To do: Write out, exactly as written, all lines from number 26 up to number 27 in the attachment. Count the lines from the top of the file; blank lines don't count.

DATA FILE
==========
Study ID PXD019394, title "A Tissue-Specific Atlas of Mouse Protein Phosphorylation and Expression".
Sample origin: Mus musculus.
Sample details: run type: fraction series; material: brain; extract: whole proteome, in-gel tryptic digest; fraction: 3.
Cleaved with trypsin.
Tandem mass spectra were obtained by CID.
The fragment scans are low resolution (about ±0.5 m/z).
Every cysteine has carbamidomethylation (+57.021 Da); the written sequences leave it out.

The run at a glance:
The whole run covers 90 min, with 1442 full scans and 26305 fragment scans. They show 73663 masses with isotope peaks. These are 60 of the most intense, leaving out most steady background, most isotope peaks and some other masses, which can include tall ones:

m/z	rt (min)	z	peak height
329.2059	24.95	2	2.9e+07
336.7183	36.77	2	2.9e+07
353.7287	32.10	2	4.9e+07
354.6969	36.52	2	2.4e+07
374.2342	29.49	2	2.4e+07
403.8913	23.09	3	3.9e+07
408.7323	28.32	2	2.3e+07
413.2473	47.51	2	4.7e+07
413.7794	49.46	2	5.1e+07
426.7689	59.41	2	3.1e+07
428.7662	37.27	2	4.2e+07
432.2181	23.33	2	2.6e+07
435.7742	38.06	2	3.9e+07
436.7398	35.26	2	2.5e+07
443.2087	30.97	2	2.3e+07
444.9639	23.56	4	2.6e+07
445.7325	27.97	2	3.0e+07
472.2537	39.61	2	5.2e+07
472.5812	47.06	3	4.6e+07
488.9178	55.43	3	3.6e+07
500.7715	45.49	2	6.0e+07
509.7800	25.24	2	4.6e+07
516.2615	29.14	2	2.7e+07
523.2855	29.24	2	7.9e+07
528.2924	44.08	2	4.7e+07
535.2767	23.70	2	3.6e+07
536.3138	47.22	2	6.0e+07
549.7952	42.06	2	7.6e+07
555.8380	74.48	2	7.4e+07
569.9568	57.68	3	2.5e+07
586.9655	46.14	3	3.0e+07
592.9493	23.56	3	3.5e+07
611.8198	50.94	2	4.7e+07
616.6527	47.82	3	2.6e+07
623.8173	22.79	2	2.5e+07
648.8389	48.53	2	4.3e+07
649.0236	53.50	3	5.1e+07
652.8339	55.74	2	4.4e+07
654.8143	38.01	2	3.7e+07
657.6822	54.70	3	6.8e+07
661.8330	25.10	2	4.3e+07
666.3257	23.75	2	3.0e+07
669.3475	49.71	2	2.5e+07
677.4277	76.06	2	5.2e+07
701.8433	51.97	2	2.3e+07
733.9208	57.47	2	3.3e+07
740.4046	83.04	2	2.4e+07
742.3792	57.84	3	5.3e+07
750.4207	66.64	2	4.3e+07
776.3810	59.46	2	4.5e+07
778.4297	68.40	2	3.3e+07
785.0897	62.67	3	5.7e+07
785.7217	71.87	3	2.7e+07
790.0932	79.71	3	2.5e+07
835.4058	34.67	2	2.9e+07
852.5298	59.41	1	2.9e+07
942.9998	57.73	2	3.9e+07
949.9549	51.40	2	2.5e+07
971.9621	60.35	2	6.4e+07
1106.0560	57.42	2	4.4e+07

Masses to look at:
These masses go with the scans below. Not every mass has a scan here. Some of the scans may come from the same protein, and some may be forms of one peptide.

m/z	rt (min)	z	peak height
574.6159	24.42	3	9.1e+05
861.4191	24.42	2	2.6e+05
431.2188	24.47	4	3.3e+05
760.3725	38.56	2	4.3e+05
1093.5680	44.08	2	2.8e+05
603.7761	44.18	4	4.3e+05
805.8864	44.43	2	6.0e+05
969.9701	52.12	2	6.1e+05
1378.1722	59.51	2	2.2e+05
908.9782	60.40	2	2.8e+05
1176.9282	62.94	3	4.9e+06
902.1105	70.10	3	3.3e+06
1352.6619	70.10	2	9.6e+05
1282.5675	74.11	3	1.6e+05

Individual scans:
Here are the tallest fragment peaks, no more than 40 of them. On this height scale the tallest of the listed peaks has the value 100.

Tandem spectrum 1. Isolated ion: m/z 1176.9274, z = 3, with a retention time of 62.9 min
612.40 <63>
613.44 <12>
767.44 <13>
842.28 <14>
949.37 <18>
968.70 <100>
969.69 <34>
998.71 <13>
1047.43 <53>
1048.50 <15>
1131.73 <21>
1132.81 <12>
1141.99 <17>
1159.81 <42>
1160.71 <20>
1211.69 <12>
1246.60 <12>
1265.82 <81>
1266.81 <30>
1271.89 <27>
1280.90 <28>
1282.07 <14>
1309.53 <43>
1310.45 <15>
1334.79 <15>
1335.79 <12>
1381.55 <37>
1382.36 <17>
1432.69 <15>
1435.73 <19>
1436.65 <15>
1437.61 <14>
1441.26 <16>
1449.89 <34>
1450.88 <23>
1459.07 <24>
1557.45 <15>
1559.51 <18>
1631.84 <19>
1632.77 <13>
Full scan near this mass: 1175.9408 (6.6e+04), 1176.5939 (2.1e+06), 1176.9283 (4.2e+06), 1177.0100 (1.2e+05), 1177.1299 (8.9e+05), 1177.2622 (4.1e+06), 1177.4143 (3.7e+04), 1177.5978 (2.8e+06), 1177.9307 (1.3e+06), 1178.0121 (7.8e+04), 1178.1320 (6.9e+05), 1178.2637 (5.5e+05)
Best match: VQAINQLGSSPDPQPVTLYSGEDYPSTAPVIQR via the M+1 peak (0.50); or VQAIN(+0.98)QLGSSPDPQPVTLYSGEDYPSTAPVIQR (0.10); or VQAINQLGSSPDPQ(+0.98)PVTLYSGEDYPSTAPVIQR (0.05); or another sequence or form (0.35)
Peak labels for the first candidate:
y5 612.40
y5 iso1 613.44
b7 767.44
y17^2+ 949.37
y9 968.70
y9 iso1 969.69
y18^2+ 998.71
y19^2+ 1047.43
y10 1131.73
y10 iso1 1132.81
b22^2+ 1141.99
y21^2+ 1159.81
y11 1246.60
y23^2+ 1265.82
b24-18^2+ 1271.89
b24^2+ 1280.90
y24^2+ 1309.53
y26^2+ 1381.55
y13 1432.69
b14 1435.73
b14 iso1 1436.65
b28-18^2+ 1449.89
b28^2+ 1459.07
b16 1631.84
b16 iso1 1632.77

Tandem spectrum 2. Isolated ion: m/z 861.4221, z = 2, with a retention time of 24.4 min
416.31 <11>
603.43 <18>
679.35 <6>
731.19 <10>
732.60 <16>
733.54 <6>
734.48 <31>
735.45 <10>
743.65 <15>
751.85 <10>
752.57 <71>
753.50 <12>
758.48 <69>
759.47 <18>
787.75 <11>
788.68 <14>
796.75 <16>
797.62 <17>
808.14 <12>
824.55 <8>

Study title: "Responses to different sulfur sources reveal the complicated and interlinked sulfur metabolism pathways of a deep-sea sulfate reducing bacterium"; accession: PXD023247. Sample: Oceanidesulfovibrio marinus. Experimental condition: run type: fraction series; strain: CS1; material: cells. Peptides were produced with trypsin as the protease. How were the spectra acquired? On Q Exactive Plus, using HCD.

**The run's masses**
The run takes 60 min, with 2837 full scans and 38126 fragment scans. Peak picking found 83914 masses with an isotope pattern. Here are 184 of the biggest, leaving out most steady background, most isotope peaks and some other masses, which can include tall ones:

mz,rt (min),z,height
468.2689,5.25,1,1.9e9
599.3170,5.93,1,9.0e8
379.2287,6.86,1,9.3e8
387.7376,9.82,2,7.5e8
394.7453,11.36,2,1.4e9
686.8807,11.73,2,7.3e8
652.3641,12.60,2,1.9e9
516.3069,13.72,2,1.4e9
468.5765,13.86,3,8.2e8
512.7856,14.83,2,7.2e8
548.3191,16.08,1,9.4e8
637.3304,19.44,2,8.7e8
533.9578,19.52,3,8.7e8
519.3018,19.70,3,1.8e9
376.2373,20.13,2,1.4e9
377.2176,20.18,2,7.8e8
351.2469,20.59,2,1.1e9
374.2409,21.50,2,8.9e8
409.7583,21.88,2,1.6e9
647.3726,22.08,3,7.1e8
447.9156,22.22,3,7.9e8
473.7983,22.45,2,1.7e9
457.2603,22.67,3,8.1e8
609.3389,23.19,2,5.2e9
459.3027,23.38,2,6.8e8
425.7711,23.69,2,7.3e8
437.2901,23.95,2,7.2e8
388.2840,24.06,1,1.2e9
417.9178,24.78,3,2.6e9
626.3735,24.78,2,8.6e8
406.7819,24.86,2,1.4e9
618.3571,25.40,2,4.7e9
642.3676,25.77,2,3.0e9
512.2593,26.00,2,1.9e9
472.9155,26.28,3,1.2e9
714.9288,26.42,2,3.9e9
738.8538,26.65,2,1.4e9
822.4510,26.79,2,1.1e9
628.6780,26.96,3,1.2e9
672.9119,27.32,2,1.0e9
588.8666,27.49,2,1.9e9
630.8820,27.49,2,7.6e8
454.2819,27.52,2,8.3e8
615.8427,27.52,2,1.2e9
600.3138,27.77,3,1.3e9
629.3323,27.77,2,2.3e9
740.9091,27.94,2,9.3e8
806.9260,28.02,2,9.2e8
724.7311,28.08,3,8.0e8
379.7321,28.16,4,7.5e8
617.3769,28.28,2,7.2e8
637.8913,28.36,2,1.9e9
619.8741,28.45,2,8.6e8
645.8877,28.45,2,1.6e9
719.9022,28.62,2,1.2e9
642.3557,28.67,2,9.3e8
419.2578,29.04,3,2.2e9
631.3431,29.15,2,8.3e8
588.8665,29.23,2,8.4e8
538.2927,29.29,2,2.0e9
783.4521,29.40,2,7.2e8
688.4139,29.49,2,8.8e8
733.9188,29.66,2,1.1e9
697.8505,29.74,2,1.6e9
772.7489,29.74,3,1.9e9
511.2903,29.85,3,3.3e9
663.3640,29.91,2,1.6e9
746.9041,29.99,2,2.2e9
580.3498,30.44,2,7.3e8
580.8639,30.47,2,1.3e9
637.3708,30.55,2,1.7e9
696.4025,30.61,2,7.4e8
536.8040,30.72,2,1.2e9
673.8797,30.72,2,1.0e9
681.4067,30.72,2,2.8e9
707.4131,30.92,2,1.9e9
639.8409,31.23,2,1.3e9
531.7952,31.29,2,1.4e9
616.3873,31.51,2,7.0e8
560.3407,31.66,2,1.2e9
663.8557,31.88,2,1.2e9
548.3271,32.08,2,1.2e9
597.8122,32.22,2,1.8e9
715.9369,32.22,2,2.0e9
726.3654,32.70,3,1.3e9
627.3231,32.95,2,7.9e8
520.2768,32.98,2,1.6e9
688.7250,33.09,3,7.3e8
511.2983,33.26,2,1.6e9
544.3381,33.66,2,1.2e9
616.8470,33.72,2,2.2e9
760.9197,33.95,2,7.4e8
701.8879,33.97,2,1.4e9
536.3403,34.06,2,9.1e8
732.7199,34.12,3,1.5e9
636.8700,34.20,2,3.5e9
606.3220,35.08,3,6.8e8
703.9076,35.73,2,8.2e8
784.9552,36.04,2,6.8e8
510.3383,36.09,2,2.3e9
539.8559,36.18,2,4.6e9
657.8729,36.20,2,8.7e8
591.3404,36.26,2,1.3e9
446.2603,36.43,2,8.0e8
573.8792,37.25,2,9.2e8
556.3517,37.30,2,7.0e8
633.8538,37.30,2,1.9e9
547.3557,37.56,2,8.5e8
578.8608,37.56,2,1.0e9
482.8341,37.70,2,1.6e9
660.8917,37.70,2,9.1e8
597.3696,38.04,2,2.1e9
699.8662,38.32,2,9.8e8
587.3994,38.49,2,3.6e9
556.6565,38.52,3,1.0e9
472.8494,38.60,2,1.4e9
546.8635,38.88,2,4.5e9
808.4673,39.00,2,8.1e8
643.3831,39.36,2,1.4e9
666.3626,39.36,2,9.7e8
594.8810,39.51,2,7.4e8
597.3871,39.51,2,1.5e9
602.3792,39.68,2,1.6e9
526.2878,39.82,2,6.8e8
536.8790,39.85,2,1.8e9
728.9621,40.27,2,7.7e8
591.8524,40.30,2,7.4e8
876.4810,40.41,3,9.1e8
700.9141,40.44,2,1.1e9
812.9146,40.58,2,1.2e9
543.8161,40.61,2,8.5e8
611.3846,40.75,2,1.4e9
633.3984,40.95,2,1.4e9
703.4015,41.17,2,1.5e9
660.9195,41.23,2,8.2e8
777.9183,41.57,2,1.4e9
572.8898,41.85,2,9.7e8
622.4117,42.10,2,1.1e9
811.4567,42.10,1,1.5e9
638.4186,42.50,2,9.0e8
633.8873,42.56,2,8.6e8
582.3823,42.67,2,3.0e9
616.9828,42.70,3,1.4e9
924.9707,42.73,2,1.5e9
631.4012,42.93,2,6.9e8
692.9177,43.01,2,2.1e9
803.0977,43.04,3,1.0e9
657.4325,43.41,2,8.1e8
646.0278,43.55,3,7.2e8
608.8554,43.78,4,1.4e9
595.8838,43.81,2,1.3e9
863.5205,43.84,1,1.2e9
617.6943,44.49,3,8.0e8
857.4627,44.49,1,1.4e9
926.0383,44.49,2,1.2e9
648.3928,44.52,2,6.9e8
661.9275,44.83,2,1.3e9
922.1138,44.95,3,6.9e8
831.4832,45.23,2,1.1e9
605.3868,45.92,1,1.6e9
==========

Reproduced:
444.9639	23.56	4	2.6e+07
445.7325	27.97	2	3.0e+07